by Andrea Baer, MS, Director of Patient Advocacy and Program Management at Mended Hearts

“I have been where you are, I know how you feel” – That’s a powerful statement. The sense of connectiveness and bonding that can happen is soothing, and often a key to successful recovery. Individuals who are going through a medical crisis or learning to change their lifestyle can find success in these connections. When my son was born in 2009 with a congenital heart defect, I was scared, alone and feared our future. I was given lots of medical information from healthcare professionals, but what I lacked was the everyday “how am I going to get through this” answer. Questions from formula, or sleep, or what to pack for surgery. My questions were never-ending. The first person who reached out to me and said those words: “I know how you feel, I’ve been there,” changed my entire thought process and set us up for success. Nine years later, I still benefit from this community. I give advice sometimes, and sometimes I need advice.

According to author Charles Duhigg, a movement starts because of the social habits of friendships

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Health care in America was a constant subject of conversations in public venues and political forums in 2017. There has been confusion about health insurance, failed legislation, Executive Orders reversing Obamacare guidelines, tax plans affecting healthcare costs, and the failure to fund healthcare programs that cover millions of low-income Americans. People in the United States continue to count healthcare costs as a major concern.

We at NeedyMeds prefer to remain apolitical, but it is difficult to avoid the partisan nature of the changes in health care in America since the Trump administration’s inauguration last year. Donald Trump ran on the platform of repealing the Affordable Care Act (aka ACA; Obamacare), saying it would be “so easy.” He claimed his Obamacare replacement would have “insurance for everybody” and that “Everybody’s going to be taken care of much better than they’re taken care of now.” In practice, all “Trumpcare” bills failed to pass through Congress due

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We’re wrapping up 2017 here at NeedyMeds, and it’s been a big year for us. We celebrated twenty years of providing information to those in need and we have kept true to our original mission to provide information on programs that help people who can’t afford medications and healthcare costs.

We have helped over 57,000 on our toll-free helpline in 2017, and saved users over $44 million on their prescriptions with the NeedyMeds Drug Discount Card. This year we began a new partnership with Healthcare Storylines to bring you the NeedyMeds Storylines app—a free self-care smartphone app that makes it easy to track your healthcare including medication reminders, appointment calendar, daily mood tracker, and a digital copy of the NeedyMeds Drug Discount Card.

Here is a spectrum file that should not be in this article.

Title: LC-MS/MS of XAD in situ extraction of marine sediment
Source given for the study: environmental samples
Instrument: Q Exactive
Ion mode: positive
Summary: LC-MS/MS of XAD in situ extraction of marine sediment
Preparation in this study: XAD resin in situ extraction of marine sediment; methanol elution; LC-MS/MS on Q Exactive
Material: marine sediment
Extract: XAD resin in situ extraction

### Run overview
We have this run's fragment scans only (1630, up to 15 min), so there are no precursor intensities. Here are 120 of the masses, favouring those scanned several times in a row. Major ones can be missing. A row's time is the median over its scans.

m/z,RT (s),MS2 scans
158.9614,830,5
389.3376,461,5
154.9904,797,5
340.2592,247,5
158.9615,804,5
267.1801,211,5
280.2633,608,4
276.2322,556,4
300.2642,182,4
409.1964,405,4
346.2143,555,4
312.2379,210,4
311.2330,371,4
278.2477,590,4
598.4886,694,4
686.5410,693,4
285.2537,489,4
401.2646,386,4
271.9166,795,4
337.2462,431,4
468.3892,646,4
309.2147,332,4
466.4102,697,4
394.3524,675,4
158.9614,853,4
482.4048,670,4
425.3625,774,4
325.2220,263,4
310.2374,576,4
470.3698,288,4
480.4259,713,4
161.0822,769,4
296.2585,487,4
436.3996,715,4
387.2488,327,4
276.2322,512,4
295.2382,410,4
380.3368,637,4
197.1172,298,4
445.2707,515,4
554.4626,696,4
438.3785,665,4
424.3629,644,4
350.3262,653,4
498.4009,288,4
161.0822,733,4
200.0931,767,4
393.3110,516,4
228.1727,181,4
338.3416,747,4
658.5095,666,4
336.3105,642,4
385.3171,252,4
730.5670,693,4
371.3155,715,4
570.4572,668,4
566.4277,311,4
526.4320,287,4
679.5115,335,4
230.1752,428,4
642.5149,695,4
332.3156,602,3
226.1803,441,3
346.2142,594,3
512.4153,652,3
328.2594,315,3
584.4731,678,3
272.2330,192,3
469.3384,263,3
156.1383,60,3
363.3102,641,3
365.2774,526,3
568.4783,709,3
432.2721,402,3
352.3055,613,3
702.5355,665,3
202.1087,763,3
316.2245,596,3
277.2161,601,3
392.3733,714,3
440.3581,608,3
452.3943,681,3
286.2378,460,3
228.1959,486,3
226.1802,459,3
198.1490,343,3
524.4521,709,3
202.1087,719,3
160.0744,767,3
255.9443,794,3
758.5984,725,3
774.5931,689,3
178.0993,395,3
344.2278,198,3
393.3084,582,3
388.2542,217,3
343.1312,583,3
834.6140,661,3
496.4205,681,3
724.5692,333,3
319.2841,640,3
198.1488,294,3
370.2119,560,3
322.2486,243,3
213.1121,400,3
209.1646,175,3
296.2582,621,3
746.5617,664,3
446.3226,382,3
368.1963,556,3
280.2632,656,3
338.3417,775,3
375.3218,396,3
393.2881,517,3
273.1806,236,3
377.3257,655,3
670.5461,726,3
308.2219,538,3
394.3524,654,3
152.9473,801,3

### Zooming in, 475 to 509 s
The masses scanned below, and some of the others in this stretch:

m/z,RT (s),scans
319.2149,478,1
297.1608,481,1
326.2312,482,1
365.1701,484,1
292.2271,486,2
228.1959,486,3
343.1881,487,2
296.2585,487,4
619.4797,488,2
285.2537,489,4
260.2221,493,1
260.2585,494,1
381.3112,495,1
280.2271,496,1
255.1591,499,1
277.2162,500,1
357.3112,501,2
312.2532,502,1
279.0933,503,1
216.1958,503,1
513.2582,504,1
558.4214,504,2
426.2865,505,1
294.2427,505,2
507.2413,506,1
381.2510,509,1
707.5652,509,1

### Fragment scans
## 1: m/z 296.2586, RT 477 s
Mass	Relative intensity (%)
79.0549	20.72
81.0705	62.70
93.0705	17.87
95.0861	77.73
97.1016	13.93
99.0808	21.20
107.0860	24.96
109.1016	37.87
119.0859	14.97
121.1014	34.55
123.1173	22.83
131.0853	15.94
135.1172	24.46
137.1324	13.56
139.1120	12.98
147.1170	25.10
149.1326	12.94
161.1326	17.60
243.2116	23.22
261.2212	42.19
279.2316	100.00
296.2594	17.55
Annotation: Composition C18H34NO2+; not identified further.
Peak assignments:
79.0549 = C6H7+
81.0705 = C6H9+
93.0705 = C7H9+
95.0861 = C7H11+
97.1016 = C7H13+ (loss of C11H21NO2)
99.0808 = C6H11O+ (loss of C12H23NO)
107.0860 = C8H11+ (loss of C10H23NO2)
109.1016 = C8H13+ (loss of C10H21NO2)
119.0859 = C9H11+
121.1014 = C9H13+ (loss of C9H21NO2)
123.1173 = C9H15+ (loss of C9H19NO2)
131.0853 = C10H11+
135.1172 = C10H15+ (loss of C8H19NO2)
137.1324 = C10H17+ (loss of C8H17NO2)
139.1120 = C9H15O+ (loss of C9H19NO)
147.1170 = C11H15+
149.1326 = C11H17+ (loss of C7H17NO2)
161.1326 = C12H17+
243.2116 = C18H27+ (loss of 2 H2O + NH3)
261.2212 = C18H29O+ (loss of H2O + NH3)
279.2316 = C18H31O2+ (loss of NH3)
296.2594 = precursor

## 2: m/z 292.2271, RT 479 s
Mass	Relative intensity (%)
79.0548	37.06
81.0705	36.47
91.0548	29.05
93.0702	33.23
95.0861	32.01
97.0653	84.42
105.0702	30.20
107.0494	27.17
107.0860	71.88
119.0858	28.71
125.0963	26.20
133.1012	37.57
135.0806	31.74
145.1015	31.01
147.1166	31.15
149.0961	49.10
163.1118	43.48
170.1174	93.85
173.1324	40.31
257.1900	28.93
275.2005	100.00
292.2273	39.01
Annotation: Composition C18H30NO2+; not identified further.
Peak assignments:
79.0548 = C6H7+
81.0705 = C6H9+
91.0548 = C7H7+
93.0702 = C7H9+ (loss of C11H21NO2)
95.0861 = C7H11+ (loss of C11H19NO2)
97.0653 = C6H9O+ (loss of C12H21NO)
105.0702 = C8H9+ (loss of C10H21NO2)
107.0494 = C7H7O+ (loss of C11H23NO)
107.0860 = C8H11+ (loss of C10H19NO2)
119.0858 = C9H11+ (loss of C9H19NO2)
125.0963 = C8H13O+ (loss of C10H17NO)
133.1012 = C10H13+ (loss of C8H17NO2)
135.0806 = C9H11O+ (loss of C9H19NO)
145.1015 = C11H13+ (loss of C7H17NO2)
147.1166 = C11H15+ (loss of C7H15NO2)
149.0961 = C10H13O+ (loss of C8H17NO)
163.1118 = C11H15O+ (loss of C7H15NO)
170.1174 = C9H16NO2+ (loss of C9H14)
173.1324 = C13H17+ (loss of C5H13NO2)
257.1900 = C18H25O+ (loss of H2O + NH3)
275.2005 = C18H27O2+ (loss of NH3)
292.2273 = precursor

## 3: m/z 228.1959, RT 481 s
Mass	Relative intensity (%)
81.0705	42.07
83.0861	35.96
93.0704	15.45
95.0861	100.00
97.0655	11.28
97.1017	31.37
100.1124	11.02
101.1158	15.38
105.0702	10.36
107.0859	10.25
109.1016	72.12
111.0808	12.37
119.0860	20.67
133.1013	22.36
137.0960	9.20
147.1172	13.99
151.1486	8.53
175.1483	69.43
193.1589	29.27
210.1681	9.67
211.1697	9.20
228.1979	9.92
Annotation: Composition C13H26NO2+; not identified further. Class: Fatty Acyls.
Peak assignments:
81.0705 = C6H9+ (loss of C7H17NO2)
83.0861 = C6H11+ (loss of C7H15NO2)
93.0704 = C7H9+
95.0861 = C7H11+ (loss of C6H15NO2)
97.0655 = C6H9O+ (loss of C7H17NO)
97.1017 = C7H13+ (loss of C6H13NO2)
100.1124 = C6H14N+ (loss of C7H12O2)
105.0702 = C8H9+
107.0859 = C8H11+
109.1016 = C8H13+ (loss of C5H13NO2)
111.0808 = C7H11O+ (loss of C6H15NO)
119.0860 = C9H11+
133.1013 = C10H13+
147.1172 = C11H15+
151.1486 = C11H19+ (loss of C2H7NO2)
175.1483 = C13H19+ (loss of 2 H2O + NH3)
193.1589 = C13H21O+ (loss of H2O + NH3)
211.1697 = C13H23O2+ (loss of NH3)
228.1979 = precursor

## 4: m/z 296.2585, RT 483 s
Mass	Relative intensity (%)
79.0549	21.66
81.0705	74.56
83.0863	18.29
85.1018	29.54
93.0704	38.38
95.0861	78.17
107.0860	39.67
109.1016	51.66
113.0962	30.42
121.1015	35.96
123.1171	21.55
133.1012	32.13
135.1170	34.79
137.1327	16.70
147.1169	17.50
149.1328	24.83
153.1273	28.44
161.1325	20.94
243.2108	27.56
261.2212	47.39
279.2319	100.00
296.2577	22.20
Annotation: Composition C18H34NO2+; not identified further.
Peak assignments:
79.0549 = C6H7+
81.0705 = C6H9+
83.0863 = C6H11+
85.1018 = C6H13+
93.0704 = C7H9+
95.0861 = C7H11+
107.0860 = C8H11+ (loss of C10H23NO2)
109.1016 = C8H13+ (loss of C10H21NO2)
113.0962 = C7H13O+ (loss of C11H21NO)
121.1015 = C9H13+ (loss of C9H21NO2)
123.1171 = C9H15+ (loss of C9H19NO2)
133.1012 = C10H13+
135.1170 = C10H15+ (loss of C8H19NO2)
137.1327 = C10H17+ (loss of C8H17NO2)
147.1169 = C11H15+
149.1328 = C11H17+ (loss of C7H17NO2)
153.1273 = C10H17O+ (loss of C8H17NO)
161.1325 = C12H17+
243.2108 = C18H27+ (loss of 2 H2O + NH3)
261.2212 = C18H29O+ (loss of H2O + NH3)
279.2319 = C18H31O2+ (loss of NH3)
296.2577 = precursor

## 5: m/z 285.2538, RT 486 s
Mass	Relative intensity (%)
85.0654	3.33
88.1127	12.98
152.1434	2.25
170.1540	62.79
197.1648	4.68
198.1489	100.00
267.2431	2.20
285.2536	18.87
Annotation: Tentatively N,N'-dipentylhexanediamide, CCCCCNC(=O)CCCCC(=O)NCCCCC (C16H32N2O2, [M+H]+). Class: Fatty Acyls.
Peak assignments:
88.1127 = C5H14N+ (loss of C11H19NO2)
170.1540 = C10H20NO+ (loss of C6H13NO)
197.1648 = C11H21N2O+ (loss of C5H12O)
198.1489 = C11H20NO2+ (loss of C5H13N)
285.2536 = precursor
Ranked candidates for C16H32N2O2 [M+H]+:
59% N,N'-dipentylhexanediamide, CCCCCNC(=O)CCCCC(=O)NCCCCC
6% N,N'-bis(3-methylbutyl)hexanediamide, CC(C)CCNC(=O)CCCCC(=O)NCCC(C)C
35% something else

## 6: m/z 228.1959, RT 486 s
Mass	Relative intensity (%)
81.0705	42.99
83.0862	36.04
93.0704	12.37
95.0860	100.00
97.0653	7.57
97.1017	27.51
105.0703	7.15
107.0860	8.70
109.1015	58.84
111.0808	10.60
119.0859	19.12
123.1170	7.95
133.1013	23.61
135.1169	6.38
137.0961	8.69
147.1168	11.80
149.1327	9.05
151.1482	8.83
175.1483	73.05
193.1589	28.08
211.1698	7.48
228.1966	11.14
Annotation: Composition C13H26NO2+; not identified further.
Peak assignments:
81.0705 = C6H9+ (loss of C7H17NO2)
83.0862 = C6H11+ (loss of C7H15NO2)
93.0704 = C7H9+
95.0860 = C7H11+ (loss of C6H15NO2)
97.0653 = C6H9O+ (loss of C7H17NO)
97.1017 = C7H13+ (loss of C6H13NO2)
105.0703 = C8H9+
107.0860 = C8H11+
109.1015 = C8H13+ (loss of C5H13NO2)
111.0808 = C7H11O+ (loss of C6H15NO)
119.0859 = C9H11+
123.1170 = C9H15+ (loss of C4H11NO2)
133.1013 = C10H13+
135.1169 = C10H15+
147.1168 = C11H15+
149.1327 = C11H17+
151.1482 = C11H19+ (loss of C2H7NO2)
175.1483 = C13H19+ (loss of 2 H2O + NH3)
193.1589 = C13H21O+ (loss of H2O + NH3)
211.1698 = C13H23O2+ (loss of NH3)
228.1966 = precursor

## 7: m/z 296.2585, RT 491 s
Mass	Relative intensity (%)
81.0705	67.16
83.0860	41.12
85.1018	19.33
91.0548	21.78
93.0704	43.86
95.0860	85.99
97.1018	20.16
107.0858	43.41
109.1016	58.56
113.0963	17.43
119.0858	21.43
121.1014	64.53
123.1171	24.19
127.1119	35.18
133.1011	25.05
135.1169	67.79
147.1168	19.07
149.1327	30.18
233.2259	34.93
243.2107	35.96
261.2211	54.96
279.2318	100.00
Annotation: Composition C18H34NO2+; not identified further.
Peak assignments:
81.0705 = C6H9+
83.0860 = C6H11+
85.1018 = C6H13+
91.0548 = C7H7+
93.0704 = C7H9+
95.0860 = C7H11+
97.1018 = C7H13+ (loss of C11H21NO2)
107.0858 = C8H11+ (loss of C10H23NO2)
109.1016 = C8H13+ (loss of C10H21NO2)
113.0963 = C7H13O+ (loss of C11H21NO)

We presented over 50 online webinars this year, ranging from an overview to our website to special topics about mental health, being your own healthcare advocate, and countless others with some of our very special partners. You can see a list of all our upcoming 2018 webinars on our Webinars page.

NeedyMeds has grown from humble beginnings of two people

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Last summer the Alliance for Safe Online Pharmacies (ASOP Global) launched a campaign to raise awareness of counterfeit drugs from foreign online pharmacies.  This year, they have drafted a letter to the U.S. Congress to encourage them to oppose proposals that allow American consumers to buy Health Canada-approved medication from “legitimate” Canadian online pharmacies.

Buying medications from other countries has been an idea proposed to combat the high cost of prescriptions in the United States. Starting in 1999 politicians began filling buses with senior constituents and driving them to Canada, starting with then-Representative Bernie Sanders from Vermont. The seniors would travel with prescriptions written by American doctors; once in Canada, a Canadian doctor would rewrite the prescription and then have it filled at a Canadian pharmacy at a fraction of the U.S. cost. One woman’s breast cancer drug, which cost $110 for a one-month supply in Maine, could be bought in Canada for only $12.

Since the advent of the internet, the process to get prescriptions from across the Canadian border has become seemingly easier but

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Almost two years ago, the Ice Bucket Challenge filled social media feeds with videos and ALS research with donations.  The Challenge prompted athletes, celebrities, Internet personalities, and everyday people to post a video and donate to ALS research.  This year, funds raised from the Challenge are being credited with allowing researchers to identify a common gene found to contribute to the disease.

ALS, or Amyotrophic Lateral Sclerosis, is a progressive neurodegenerative disease affecting the function of nerves and muscles that eventually leads to a wasting paralysis.  Amyotrophic Lateral Sclerosis affects 30,000 Americans with the condition at any given time, and 5600 are newly diagnosed each year. ALS kills an average of two out of every 100,000 people annually.

With the help of millions raised through the Ice Bucket Challenge a global gene sequencing project called Project MinE has taken a huge step in finding a common gene that is responsible for ALS.  The project sequenced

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